For more information and details, be sure to read this article and find out what solubilization and insertion actually mean, as well as how the total water content of the SC is affected.
The skin is remarkably resilient. All that damage to the lipid matrix and protein structures, hardly phase the skin. It’ll simply produce backups. Over time however, the skin will start to noticeably lag behind the onslaught of excessive and overaggressive cleansing.
The skin will let you know by becoming increasingly sensitive. Erythema (redness) and pruritus (itchiness) are the most common manifestations of this sensitivity. While not irreversible, a weakened and damaged SC will render the living parts of the skin more prone to external elements including climate changes, foreign infection, and even light energy AKA the sun.
For more information and details, be sure to read this article that discusses how the skin produces these signals as well as how pH affects the skin.
A Guide on How to Choose a Cleanser
While there’s no real science to how to find the best specific cleanser for you, it is my hope that this guide will help narrow down your list of potential candidates.
Hey, I am so glad that you are back! Your posts are always so informative and I love all the scientific, chemistry terms.. haha..
Can I ask if you would be covering the different types of surfactants in your later posts?
What’s your take on SLS surfactants? I am sure you know how the natural groups have branded how bad/cancerous SLS is. I have worked with my formulator to try out different milder surfactants but none worked for my skin except SLS.
Haha, I’m glad that you like complicated posts! I know I do.
The second part of this cleanser series has actually just been posted! It talks about the different types of surfactants and a bit more.
As for sulfates, they widely misunderstood, sadly. While SLS can be quite potent and even irritating, it’s in a sense more economical for formulators to use because they can use less of it and still make cleansers that provide an effective cleansing experience. And no, it does not cause cancer, which I’m sure you already knew. 🙂
Very informative article – will you update it soon with the links as well?
Absolutely! The first of five will be posted tonight. And as I mentioned in this post: https://thetriplehelixian.com/2014/04/21/welcome-back/, I’ll just be posting the already completed Cleanser and Toner portions of the Ideal Skin Care Routine for now.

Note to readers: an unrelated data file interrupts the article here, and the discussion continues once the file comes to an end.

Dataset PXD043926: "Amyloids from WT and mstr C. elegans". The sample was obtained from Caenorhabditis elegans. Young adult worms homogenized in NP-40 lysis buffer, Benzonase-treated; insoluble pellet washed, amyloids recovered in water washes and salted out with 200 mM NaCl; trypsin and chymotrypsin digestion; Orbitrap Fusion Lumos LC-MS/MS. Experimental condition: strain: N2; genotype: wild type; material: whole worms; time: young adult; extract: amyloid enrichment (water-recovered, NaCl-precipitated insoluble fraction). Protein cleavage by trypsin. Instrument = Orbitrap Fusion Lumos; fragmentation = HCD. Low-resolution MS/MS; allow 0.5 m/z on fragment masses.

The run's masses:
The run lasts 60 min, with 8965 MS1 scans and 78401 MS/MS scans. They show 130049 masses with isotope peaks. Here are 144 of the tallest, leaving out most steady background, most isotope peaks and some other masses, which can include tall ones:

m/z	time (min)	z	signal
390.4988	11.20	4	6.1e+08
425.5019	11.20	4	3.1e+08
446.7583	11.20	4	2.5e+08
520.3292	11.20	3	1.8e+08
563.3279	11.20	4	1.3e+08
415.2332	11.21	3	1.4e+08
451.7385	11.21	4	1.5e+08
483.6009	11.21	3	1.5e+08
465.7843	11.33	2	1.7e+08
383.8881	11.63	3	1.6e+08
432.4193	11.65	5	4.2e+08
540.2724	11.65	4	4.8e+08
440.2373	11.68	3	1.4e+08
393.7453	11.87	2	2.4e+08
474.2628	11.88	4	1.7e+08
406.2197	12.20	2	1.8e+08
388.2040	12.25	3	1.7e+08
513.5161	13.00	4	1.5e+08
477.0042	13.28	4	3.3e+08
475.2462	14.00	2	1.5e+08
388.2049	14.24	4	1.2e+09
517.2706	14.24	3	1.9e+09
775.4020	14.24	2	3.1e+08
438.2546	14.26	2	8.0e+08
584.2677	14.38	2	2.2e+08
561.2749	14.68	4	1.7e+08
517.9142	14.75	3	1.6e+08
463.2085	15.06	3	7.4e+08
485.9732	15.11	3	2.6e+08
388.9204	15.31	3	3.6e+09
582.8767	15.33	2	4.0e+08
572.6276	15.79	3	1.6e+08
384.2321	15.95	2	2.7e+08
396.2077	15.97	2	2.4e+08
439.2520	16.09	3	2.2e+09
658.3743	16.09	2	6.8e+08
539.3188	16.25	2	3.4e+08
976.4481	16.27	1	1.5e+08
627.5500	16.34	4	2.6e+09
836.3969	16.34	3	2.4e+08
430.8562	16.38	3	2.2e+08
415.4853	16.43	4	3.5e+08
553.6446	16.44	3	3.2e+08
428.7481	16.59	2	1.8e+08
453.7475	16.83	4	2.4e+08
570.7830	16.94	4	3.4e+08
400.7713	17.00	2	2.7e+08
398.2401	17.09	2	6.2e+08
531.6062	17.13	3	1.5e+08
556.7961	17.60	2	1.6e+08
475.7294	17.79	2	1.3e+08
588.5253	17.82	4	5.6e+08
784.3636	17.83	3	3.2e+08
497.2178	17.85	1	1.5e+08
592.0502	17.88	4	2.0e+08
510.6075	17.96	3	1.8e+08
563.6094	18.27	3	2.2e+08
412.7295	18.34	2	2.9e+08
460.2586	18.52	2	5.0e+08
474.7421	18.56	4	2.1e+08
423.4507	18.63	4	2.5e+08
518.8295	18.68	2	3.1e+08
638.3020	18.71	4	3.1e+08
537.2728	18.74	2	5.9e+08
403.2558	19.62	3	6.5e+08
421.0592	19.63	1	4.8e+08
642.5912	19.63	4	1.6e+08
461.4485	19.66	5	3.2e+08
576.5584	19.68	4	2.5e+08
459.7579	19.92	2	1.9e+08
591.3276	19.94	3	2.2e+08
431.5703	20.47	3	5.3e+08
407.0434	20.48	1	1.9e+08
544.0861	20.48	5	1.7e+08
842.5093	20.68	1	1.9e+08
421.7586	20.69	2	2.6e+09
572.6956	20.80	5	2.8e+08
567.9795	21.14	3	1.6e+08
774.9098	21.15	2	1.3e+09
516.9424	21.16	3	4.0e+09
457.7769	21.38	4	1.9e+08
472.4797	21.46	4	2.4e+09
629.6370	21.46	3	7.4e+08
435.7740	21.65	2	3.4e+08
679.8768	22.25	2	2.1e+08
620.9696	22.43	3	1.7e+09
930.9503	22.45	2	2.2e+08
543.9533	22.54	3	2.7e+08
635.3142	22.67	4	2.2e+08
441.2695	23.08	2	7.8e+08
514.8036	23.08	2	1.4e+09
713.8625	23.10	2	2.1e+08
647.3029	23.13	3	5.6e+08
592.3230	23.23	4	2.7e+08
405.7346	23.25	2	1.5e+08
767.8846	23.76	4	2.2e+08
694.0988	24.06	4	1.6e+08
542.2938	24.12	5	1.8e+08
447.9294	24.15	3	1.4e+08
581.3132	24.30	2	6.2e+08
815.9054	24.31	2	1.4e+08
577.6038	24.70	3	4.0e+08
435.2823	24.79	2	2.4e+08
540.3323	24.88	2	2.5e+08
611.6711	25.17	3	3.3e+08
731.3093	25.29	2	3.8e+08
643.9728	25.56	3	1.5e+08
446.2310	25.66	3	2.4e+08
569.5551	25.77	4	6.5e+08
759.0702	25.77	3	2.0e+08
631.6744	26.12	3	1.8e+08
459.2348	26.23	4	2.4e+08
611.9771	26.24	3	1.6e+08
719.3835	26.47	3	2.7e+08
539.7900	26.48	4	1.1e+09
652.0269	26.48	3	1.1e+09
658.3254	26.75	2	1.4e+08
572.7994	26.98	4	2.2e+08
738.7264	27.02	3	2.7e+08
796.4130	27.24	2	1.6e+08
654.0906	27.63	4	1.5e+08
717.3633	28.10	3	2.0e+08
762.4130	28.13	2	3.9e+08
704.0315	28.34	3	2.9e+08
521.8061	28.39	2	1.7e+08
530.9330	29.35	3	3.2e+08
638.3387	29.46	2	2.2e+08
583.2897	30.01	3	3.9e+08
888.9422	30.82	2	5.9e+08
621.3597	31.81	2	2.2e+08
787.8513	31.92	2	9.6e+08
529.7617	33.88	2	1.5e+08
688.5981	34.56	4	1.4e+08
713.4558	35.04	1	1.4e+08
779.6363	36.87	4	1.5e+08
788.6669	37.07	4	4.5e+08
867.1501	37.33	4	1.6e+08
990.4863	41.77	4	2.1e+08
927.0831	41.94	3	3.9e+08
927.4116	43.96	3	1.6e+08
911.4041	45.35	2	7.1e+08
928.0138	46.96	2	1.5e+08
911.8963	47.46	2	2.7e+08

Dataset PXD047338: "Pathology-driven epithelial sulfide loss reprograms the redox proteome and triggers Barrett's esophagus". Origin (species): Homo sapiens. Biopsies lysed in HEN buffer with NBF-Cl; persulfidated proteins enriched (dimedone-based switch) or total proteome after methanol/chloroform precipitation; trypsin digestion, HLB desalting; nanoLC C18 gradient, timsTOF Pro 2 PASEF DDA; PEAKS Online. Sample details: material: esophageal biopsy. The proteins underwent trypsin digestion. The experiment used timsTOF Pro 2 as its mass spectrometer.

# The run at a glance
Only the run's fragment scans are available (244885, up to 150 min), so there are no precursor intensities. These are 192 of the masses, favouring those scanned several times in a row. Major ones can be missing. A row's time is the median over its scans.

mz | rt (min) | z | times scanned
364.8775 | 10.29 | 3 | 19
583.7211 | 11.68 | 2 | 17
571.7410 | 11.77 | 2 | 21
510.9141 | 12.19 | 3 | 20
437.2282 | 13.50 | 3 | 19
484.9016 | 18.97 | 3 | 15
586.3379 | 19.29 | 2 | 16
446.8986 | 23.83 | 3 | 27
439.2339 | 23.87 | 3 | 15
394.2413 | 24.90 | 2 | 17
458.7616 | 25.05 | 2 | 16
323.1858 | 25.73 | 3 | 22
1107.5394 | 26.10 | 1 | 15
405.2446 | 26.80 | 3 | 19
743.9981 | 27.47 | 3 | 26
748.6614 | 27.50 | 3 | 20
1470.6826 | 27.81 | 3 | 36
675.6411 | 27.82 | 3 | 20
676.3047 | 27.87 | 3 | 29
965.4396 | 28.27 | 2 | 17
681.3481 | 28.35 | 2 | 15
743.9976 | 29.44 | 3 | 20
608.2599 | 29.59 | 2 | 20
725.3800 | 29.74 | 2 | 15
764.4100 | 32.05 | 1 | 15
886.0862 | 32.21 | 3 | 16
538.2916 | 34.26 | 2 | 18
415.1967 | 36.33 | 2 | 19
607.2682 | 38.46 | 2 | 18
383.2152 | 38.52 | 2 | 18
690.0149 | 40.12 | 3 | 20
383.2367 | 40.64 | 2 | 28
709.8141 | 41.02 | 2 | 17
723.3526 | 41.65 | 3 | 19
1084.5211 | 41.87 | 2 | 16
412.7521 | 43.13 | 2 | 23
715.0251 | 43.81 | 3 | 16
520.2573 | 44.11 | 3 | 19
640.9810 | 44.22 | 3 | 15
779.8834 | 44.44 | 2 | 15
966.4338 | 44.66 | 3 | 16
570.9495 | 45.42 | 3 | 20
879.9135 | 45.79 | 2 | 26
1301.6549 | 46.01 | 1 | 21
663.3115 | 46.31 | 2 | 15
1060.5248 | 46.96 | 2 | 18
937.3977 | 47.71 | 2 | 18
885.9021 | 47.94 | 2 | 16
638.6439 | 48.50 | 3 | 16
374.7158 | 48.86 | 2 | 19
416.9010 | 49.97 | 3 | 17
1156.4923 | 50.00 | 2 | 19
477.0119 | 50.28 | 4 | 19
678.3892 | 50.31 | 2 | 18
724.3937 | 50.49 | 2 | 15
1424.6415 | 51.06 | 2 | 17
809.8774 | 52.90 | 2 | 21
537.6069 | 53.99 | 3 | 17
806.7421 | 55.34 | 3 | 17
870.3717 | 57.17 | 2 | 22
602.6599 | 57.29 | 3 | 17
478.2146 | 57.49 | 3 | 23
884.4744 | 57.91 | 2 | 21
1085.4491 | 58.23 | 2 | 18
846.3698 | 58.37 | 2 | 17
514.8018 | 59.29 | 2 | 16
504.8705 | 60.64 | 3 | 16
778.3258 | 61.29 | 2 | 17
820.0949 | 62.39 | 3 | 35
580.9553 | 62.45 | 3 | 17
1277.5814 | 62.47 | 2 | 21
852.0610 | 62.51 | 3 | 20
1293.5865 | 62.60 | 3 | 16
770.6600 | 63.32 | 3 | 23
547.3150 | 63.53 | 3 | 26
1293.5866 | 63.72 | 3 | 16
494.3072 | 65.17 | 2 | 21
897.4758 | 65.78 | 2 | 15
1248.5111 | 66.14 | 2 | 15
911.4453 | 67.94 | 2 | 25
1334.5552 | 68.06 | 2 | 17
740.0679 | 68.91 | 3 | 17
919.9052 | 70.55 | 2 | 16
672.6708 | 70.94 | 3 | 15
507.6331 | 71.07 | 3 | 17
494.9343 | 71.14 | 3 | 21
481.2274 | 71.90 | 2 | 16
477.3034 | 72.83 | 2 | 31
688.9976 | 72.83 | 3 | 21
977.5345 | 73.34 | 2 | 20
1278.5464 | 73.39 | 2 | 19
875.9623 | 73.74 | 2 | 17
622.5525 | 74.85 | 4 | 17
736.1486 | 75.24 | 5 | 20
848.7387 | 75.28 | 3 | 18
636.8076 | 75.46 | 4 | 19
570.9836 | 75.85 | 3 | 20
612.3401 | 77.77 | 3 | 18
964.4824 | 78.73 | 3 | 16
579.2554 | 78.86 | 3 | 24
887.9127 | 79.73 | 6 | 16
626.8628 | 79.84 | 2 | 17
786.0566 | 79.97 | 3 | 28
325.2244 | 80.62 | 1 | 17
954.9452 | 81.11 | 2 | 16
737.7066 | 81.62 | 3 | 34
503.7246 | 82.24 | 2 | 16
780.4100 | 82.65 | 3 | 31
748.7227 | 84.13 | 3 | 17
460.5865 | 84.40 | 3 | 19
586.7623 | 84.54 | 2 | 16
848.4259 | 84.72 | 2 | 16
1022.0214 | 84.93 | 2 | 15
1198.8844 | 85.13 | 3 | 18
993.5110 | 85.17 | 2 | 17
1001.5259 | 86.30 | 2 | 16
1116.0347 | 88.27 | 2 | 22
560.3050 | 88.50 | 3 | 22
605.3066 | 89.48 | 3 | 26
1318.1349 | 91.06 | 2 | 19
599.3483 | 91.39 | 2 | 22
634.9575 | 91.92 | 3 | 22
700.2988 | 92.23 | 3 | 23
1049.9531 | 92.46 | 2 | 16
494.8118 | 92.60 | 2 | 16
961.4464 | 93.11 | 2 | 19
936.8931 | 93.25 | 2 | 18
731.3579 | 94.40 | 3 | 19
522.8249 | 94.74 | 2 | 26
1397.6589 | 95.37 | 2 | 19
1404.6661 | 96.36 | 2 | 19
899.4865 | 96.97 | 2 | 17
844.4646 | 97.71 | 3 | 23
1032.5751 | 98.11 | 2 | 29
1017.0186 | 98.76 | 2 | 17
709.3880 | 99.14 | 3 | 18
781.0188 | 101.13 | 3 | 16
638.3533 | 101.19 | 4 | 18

A new post! Made my day. I guess there are trends even with face cleansers. Now the craze seems to be balm and hot cloth cleansers.Thanks for the note on syndet cleansers. I wouldn’t have considered them otherwise. Great post–as always!
Thanks! Yeah, cleansing balm are like cold cream-style cleansers. They can certainly be an option, but not for everyone. I hope to see more of your comments as we go through each part of this series! 😉
It sounds like “Syndet” (Synthetic Detergent) bars are gentler than the traditional harsher more hated (by me too) soap bar cleansers. I didn’t know such a bar existed (“Syndet”). Is it difficult or simple (based on an ingredient list) to distinguish between “Syndet” and traditional soap bar cleansers? I would find it really interesting to hear more on what makes a “Syndet” bar gentler 🙂 I think I’ll still prefer liquid cleansers ultimately, but I’m really curious of an example of a “Syndet” bar and/or what I would look for to determine that I’ve found one. Also, there’s a Korean product that’s apparently really popular over there that’s a cleansing stick and I’m curious if we’ll see that trend come into the U.S. eventually or different brands or formulations pick up in this new to me form of a cleanser.
It’s quite easy to tell the difference, and you can find out how in the post that I publish tonight, which will discuss all the different types of cleansers. The one posted after that one should help too! Dove makes some syndet bars. Haven’t you seen their advertisements with the “no soap scum” comparison? 😉 Eucerin makes some too.